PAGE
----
The 9th Meeting of the Conference of the Contracting Parties
|"Wetlands and water: supporting life, sustaining livelihoods" |
9th Meeting of the Conference of the Contracting Parties
to the Convention on Wetlands (Ramsar, Iran, 1971)
Kampala, Uganda, 8-15 November 2005
Excursions organised for Sunday,
13 November 2005
On Sunday 13 November 2005, there are no scheduled work sessions as the Secretariat prepares final versions of the draft Resolutions, and delegates will be free to visit one or more places of interest, including Ramsar sites and potential sites to be included in the Ramsar list of Wetlands of International Importance.
As the time of the COP approaches, more information about these excursions, including registration forms, maps, itineraries and points of interest, will be available on the Wetlands Inspection Division Web site: http://www.ugandawetlands.org/cop9. Below is a brief description of some of the sites to be visited.
1. Nakivubo wetland, the floodplain for the main storm water channel draining the city of Kampala, is on the fringes of Lake Victoria in Murchison Bay. Nakivubo wetland plays an important role in tertiary treatment of waste water and purification of storm water, thereby maintaining water quality in the bay that supplies piped water to the city. The wetland has come under great pressure and is heavily encroached upon by coco yam cultivation and human settlements. This was the first wetland reserve to be gazetted in Uganda.
2. Mabamba Bay is an extensive marsh fringed with papyrus near the main body of Lake Victoria. This is the closest site to Kampala with Shoebill and Papyrus Gonolek. Migrant species such as Gull-billed Terns, Grey-headed Gulls, White-winged Terns and Blue Swallows are also present. The site also harbours Lake Victoria biome-restricted species and congregations. Community ecotourism is practised at this proposed Ramsar site.
3. Lutembe Bay is a marshy area on Lake Victoria that is home to Lake Victoria biome-restricted species and large congregations of migratory birds. It has at times been recorded to host probably the entire global population of the White-winged Black Tern and significant populations of Gull-billed Terns and Slender-billed Gulls. The site is also important for globally threatened species such as the Shoebill, Papyrus Gonolek, and Papyrus Yellow Warbler, and is a proposed Ramsar site.
4. Nabugabo Ramsar site, Masaka, is a freshwater lake beside Lake Victoria surrounded by different types of wetland ecosystems and is an Important Bird Area with several bird species of conservation concern. Over 180 bird species are recorded in the area, including globally threatened species of Great Snipe and Pallid Harrier. The area also supports high diversity of plants, including insectivorous species of the family Droseraceae. Lake Nabugabo is Uganda's second Ramsar Site, with beautiful scenery and unique fish and plant species of conservation concern. The excursion will also cover Nabajjuzi wetland, an extensive permanent swamp supporting Shoebill, Grey-crowned Crane and Papyrus Gonolek. The site is also famous for sitatunga antelope and serves as a water supply for Masaka town. The tour will conclude with a visit to Kyojja wetlands, which is an example of a community dependent on wetland crafts and demonstrates sustainable use of wetland products.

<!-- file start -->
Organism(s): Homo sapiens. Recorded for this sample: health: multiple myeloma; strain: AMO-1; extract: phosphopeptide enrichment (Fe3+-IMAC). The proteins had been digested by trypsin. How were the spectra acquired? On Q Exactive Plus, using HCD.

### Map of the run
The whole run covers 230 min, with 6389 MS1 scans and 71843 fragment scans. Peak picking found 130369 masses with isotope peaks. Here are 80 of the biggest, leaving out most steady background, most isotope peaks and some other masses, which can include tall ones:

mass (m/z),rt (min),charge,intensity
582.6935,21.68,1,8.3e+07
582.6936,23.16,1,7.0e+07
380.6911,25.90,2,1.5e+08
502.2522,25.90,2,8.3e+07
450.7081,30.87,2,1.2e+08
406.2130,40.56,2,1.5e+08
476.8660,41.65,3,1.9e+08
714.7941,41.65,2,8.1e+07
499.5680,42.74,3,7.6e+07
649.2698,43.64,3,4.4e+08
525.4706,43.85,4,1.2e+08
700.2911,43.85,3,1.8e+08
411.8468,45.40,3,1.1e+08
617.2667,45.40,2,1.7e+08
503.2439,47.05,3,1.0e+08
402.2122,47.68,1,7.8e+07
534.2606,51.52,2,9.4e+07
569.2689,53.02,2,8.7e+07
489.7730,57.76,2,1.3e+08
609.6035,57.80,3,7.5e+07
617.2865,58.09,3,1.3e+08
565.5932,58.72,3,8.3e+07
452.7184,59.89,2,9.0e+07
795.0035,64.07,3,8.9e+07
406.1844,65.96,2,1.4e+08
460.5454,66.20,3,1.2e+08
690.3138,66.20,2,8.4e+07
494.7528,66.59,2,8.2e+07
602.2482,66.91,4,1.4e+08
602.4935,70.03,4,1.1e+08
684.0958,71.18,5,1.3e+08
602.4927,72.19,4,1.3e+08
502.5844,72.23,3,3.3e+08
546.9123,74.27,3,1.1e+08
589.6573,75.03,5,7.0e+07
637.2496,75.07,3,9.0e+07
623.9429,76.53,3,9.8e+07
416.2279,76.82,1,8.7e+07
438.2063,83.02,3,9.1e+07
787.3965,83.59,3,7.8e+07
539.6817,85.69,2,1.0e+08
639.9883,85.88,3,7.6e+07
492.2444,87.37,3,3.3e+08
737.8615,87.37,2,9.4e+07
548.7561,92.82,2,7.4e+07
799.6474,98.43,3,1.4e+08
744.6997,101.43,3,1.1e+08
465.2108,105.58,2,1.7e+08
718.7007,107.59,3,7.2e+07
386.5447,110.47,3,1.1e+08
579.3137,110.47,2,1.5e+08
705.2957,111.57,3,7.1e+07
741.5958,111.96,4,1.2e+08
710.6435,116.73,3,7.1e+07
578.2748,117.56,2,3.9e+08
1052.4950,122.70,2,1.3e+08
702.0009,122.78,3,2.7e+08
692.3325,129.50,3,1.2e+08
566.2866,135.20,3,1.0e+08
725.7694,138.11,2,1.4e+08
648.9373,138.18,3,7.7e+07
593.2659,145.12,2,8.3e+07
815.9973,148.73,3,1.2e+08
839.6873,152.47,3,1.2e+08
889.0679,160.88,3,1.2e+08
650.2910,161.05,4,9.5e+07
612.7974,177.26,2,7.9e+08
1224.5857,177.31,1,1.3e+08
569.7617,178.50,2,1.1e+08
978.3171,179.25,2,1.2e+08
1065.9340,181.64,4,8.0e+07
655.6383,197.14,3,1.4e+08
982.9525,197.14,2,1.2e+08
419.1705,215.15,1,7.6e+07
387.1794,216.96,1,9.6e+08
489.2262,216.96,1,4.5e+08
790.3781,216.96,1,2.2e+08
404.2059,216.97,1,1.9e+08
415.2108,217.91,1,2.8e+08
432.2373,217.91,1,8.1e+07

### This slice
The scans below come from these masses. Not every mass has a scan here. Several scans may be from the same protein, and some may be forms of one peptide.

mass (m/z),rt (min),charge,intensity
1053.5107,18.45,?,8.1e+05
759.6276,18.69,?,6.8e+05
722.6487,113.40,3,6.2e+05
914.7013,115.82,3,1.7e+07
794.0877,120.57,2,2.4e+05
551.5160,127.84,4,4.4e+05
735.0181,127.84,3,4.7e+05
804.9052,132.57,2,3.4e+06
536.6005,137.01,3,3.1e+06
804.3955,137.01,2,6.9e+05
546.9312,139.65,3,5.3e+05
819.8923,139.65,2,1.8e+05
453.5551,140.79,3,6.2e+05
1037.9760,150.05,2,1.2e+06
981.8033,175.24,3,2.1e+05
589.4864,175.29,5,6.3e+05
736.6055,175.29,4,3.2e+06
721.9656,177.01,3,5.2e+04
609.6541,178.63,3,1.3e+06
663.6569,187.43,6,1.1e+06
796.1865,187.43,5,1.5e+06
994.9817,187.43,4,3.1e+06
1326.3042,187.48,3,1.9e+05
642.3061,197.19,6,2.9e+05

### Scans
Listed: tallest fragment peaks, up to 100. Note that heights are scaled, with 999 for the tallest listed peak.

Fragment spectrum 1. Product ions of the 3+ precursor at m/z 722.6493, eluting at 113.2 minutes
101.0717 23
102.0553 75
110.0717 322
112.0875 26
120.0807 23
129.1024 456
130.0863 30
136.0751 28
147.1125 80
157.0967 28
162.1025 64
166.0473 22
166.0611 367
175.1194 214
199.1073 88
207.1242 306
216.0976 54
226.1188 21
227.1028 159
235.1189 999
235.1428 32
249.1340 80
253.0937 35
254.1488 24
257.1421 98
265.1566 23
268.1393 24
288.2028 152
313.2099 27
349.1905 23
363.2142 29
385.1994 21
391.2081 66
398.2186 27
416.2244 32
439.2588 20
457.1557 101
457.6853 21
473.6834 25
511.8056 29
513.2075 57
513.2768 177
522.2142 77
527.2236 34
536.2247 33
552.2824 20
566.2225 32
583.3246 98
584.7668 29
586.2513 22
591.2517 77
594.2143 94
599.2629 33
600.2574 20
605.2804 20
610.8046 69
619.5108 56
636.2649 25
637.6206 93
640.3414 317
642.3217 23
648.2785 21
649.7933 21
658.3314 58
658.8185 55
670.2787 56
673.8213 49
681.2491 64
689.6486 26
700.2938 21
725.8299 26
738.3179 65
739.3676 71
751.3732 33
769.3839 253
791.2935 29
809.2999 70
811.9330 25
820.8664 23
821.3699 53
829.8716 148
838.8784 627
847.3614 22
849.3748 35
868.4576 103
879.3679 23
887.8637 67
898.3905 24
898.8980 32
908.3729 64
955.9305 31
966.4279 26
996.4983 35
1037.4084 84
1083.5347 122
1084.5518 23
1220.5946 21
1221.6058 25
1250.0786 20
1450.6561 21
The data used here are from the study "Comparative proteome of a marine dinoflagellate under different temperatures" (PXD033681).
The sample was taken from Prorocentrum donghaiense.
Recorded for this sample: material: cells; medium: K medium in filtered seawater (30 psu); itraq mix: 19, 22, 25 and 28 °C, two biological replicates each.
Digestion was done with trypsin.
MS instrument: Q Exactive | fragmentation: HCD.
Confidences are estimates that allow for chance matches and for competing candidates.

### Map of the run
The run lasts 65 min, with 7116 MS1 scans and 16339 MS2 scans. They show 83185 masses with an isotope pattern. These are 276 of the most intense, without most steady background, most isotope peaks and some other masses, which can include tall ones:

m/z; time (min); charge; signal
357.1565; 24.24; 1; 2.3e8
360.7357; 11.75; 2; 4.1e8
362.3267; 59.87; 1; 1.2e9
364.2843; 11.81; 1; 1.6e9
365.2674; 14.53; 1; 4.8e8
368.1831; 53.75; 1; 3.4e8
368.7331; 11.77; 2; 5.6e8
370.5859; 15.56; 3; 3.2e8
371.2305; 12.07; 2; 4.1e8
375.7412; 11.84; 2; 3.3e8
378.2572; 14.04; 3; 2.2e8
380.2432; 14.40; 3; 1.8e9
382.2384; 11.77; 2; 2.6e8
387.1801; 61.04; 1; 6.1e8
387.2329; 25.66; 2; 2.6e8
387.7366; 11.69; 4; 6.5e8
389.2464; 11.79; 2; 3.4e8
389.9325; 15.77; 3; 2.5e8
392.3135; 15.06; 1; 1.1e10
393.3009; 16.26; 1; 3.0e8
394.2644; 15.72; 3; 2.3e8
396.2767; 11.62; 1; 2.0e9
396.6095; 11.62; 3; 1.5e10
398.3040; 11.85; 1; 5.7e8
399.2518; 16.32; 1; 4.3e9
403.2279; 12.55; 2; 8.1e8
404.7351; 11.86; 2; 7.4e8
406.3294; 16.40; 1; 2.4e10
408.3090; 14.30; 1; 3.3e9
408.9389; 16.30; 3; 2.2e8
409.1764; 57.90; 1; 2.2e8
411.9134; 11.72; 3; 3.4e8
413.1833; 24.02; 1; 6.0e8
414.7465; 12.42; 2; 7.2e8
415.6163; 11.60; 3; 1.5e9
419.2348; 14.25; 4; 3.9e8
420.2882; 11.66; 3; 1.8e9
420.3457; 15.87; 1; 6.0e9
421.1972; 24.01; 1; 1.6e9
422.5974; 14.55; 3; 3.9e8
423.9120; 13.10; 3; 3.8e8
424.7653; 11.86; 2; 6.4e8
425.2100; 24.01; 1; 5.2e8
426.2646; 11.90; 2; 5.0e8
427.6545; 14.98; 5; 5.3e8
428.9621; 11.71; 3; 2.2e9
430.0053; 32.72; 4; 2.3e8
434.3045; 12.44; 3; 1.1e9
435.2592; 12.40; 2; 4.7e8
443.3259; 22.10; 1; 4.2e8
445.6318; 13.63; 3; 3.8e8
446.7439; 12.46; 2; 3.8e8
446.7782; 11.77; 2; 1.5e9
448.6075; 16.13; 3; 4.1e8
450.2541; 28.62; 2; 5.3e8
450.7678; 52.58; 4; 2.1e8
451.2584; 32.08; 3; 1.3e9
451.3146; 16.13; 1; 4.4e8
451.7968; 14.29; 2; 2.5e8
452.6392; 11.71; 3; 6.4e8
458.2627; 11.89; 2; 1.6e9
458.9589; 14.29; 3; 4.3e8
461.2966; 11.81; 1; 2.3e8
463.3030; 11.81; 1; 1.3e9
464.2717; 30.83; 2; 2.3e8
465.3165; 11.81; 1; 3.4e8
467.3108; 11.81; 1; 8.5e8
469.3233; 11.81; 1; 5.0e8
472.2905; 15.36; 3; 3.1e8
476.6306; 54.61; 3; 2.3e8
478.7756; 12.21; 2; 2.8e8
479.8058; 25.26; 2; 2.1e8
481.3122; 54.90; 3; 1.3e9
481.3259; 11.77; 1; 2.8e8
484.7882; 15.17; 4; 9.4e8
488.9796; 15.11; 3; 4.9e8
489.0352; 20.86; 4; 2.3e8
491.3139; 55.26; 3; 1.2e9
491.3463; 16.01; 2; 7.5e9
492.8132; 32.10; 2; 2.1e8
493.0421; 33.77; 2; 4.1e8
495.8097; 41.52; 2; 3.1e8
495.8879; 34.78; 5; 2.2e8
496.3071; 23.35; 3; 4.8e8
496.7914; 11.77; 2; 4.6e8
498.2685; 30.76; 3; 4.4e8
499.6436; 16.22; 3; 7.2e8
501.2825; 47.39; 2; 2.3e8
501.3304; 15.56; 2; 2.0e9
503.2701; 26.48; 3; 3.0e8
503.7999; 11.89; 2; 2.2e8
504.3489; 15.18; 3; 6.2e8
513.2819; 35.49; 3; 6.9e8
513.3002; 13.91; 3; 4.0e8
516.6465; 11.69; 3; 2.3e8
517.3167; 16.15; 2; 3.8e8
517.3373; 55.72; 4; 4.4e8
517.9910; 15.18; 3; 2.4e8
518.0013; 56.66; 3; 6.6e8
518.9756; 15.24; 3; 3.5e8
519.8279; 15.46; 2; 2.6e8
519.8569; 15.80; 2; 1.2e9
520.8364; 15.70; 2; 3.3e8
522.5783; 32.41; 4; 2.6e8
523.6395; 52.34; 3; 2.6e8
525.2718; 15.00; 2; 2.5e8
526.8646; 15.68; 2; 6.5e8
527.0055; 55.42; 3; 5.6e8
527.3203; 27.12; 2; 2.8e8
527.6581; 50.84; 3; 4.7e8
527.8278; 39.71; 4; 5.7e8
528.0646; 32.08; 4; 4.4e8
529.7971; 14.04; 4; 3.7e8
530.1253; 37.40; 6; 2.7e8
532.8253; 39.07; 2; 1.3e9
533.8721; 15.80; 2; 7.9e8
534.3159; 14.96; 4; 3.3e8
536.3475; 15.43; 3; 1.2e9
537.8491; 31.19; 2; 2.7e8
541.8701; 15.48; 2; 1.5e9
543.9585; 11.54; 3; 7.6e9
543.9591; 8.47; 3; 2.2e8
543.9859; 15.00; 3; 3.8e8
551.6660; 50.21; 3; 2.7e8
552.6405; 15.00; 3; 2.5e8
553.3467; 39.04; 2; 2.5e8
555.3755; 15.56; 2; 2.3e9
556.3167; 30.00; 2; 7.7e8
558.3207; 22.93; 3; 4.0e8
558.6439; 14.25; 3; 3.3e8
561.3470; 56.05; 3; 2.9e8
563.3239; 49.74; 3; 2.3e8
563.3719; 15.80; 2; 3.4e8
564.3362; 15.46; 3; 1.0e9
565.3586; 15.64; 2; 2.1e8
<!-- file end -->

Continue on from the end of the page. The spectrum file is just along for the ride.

5. Sango Bay is an extensive mosaic of wetland types which include swamp forest, papyrus swamps, herbaceous swamps and seasonally flooded grasslands. The area is on the fringes of Lake Victoria and contains 30 species of highland-type trees, 65 species of mammals, 417 species of birds, and congregations of migratory birds. The area is considered of biogeographic interest because it lies in the transition between East and West African vegetation zones and has evidence of a Pleistocene refugium. This tour will also cover the spectacular Musambwa Island which consists of three very small rocky islands covering an area of about nine hectares. The islands support four migratory species of birds that breed in internationally significant numbers, including the African race of the Grey-headed Gull, the Long-tailed Cormorant, Greater Cormorant, and the Little Egret. It is an Important Bird Area with several bird species of conservation concern.
6. Lake Mburo National Park, Mbarara, is a typical savannah woodland/grassland with 68 species of large mammals, of which 16 are wild ungulates (e.g., eland, impala, buffalo, antelope, zebra). The park has diverse bird fauna, with over 310 species recorded. The site is important for Lake Victoria biome-restricted species such as White-winged Warbler and Carruthers's Cisticola, which are rare in other IBAs.
7. Mabira Forest Reserve is the largest block of moist semi-deciduous forest remaining in central Uganda. There are 75 Guinea-Congo forest biome species, many of which are not well represented in other forest reserves in the country. This is a good site for nature walks and has an ecotourism and picnic site. This will be followed by a visit to the Source of the Nile, Jinja, and the point where the River Nile, the longest river in Africa, flows out of Lake Victoria, which has been a site of great historical interest for explorers. The excursion will conclude with a visit to Bujagali Falls, Jinja, one of the many falls and rapids along the River Nile, famous for white-water rafting.